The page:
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I believe the reflector construction is unique for HID vs quartz bulbs.  Dropping a HID bulb into a reflector setup made for quartz will not make it a HID light.

Whole light assembly replacements are available for some sedans but I have never seen one for motorcycles.  Probably a volume thing.

IMHO.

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I believe the reflector construction is unique for HID vs quartz bulbs. ?Dropping a HID bulb into a reflector setup made for quartz will not make it a HID light.

Whole light assembly replacements are available for some sedans but I have never seen one for motorcycles. ?Probably a volume thing.

IMHO.

You are correct!

But I also believe you mean "halogen bulbs" and not "quartz", since HID capsules are also made from quartz glass. :D

And whole light assemblies are available for many vehicles if thier out of country twins have them available. Take the VW Golf for instance. In the US, they are only supplied with the standard Halogen based assemblies. However, in the Euro, better equiped, better lighting nations, they have the assemblies available with lo-beam HIDs. Thier pratically a drop in replacement with the US spec models, aside from a different harness plug and some extra wiring (leveling motor).

And the reason motorcycles may never get HID (or at least not for a long time to come) is because of space and weight concerns, not to mention cosmetic. But thats not stopping me from retrofitting my two wheels. :wheel:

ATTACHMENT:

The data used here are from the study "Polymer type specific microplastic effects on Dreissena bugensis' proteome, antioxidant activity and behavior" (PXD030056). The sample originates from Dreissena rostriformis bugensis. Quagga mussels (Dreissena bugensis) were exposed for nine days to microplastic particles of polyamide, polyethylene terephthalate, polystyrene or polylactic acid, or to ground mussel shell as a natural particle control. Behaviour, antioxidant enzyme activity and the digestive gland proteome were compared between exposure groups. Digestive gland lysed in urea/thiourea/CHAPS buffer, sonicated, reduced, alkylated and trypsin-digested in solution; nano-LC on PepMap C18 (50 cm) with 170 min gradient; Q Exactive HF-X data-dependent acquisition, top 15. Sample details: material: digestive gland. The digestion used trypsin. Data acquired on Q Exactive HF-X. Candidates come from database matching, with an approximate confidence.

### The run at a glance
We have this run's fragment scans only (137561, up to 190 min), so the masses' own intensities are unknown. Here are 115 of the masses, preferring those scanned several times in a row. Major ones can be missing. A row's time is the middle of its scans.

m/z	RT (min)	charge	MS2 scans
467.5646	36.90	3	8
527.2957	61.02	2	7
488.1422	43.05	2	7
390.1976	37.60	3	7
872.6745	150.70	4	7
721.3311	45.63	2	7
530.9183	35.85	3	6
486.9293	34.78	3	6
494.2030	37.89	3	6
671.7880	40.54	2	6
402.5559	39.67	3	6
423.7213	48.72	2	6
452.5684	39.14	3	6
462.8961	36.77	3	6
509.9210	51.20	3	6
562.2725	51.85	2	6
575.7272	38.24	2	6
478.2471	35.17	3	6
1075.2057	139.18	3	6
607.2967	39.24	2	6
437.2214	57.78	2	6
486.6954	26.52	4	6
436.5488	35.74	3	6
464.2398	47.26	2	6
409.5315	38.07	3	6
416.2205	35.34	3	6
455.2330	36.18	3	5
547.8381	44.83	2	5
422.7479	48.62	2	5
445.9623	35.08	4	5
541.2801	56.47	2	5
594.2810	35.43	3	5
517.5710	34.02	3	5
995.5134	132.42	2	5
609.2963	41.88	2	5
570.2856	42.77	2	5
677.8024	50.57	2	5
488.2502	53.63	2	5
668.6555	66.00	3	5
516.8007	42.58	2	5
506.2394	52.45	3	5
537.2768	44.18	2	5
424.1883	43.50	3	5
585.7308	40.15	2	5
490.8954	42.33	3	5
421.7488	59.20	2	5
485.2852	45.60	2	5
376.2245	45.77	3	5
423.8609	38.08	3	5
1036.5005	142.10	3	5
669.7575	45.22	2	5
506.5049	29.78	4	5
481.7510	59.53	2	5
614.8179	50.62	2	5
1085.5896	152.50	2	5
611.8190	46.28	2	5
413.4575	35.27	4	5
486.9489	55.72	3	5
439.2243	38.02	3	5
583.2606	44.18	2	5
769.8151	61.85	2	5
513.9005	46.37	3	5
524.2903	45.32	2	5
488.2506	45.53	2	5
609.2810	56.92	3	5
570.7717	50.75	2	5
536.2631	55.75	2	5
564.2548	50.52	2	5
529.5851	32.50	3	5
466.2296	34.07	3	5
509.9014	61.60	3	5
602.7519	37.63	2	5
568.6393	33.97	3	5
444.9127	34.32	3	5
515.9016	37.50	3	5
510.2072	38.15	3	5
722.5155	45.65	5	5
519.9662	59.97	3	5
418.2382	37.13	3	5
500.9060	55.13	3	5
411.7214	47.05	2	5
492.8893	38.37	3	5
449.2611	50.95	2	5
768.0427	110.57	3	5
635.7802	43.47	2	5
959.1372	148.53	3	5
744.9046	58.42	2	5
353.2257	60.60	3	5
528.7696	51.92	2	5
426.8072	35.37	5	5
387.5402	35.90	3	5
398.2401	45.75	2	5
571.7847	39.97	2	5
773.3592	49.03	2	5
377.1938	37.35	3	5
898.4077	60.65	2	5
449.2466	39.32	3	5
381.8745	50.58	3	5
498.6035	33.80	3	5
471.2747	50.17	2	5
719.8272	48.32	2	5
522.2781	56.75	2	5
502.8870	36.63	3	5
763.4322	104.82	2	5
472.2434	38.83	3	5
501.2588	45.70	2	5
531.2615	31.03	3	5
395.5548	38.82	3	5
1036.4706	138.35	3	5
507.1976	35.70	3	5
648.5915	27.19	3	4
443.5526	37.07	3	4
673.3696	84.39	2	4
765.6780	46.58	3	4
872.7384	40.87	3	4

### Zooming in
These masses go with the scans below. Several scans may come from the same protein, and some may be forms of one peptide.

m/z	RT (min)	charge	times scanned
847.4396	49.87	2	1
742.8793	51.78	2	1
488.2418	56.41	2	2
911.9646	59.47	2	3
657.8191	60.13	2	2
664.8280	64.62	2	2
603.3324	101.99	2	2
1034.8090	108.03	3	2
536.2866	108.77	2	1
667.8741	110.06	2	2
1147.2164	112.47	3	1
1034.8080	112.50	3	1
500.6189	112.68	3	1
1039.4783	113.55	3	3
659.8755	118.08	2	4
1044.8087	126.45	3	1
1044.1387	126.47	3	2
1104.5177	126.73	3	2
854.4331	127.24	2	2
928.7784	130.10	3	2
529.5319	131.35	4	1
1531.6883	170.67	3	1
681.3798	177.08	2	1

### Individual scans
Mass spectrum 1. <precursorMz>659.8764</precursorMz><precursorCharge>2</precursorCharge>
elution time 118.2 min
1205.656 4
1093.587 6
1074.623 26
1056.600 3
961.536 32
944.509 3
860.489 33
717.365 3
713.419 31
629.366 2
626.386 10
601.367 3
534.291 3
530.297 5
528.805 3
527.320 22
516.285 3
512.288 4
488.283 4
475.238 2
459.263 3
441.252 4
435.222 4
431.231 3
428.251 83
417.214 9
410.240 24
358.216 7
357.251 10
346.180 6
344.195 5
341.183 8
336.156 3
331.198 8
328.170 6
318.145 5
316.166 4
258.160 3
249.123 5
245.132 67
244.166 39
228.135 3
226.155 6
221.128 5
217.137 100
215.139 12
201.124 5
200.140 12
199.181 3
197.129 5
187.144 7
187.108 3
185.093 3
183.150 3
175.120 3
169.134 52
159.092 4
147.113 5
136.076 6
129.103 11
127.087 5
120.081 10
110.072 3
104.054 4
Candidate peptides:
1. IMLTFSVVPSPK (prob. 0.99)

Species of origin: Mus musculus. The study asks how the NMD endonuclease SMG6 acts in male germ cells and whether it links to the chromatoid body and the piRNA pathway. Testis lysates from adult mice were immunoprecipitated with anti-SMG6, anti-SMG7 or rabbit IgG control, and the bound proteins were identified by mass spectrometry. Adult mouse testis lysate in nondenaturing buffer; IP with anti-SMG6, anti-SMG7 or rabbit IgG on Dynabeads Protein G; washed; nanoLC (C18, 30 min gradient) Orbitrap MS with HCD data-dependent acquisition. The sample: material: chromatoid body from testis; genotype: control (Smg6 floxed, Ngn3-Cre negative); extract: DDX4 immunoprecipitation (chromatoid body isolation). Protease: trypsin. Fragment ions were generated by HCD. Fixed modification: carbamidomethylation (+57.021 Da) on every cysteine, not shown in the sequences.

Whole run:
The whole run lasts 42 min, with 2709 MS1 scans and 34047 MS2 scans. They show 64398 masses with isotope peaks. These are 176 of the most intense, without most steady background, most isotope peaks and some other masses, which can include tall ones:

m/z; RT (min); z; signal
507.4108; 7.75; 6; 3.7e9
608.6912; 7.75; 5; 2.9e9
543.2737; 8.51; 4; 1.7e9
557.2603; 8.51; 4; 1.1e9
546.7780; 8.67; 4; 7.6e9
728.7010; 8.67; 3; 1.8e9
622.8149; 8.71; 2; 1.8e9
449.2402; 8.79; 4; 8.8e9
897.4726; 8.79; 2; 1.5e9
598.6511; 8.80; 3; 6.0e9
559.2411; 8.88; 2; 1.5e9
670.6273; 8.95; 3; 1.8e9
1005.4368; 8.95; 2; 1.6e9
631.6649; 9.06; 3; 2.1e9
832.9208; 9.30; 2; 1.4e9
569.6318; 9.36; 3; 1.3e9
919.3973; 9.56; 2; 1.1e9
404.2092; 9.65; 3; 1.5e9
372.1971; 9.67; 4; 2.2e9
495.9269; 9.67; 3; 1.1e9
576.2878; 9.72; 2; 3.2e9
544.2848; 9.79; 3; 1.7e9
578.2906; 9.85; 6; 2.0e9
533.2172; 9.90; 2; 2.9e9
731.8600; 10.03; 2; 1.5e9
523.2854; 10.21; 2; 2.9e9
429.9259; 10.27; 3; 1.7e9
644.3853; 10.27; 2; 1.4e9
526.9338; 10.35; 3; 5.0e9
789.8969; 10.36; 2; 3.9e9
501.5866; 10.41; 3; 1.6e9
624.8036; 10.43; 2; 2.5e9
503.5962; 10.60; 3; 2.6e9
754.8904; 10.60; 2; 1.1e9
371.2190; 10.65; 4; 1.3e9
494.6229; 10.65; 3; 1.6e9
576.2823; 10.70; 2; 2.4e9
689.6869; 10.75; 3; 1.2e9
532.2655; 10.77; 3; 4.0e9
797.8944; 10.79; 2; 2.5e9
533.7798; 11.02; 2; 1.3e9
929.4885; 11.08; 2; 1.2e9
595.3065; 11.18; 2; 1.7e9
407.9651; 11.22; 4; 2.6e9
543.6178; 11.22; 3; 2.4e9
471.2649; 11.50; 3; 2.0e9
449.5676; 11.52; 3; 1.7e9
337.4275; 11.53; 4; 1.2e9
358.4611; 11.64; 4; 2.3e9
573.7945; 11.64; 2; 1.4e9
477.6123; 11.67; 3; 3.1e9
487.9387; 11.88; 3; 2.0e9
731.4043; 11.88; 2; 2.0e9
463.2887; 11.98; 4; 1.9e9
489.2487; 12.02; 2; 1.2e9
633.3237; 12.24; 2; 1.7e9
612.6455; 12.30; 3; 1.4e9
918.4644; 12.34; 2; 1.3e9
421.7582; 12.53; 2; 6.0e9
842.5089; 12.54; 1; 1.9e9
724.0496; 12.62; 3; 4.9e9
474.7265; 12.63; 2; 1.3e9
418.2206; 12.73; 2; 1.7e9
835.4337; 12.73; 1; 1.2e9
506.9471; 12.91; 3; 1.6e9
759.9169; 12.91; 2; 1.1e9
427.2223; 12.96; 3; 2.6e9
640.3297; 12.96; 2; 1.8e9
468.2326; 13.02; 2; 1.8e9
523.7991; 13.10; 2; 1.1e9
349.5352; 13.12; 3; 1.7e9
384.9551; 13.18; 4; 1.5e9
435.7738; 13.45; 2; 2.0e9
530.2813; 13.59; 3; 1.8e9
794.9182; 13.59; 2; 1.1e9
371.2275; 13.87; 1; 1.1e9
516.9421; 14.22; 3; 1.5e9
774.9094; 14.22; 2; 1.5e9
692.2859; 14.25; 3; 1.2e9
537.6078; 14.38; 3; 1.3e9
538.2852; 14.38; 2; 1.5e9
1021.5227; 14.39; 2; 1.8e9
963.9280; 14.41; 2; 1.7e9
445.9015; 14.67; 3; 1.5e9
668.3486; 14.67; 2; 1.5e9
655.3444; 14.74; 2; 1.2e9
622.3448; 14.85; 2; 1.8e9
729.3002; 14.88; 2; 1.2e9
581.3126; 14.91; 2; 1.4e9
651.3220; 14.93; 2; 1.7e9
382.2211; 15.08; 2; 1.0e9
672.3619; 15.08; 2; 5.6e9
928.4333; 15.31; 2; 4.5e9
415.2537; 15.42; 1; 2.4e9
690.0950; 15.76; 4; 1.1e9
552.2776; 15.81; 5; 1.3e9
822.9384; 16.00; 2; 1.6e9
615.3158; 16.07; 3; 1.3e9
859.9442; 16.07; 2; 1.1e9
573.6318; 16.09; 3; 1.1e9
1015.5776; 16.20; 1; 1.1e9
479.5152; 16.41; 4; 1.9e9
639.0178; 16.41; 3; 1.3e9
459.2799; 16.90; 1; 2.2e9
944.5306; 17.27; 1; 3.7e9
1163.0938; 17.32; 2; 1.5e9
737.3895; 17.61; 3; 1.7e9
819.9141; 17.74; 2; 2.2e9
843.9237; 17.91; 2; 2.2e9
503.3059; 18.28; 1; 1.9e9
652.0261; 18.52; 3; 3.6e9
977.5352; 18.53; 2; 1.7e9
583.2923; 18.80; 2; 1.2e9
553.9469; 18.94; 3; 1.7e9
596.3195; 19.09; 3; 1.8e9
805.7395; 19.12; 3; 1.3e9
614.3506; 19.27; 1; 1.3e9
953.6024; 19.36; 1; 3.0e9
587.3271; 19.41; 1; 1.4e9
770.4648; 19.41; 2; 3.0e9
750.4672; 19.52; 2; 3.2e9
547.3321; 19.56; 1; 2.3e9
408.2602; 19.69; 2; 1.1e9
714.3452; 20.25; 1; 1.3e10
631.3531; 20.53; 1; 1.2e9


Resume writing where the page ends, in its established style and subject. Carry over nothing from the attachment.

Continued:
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I am glad that you jumped into this thread.  I was about to make a potential big mistake going with Misterjung.  There are several automotive/HID discussion forums out there, with hundreds of postings of nothing but bad things to say about Misterjung.

As far as what kit to buy, I read that Philips does not make the HIT kits.  However, Philips acts as a third-party supplier of parts to the person or company that manufactures the kits.  So, you have to be very careful in choosing the place you purchase an HID kit.

Here is link on some useful info on HID kits:

http://faq.auto.light.tripod.com/hl-hid-kits.htm

I am still interested in HID for my VFR, but I am not really comfortable about purchasing a kit yet.  There are too many unknowns.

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I finally get vacation next month. I was going to just bum around the US and put some serious mileage on the ViFfeR, but I dont think my wallet would survive the trip. So instead, I'm just going to mod the hell out of the bike. Hopefully, I'll have a full write up on a retrofit for a 2002-2004 VFR to full HID, complete with pictures. :wheel: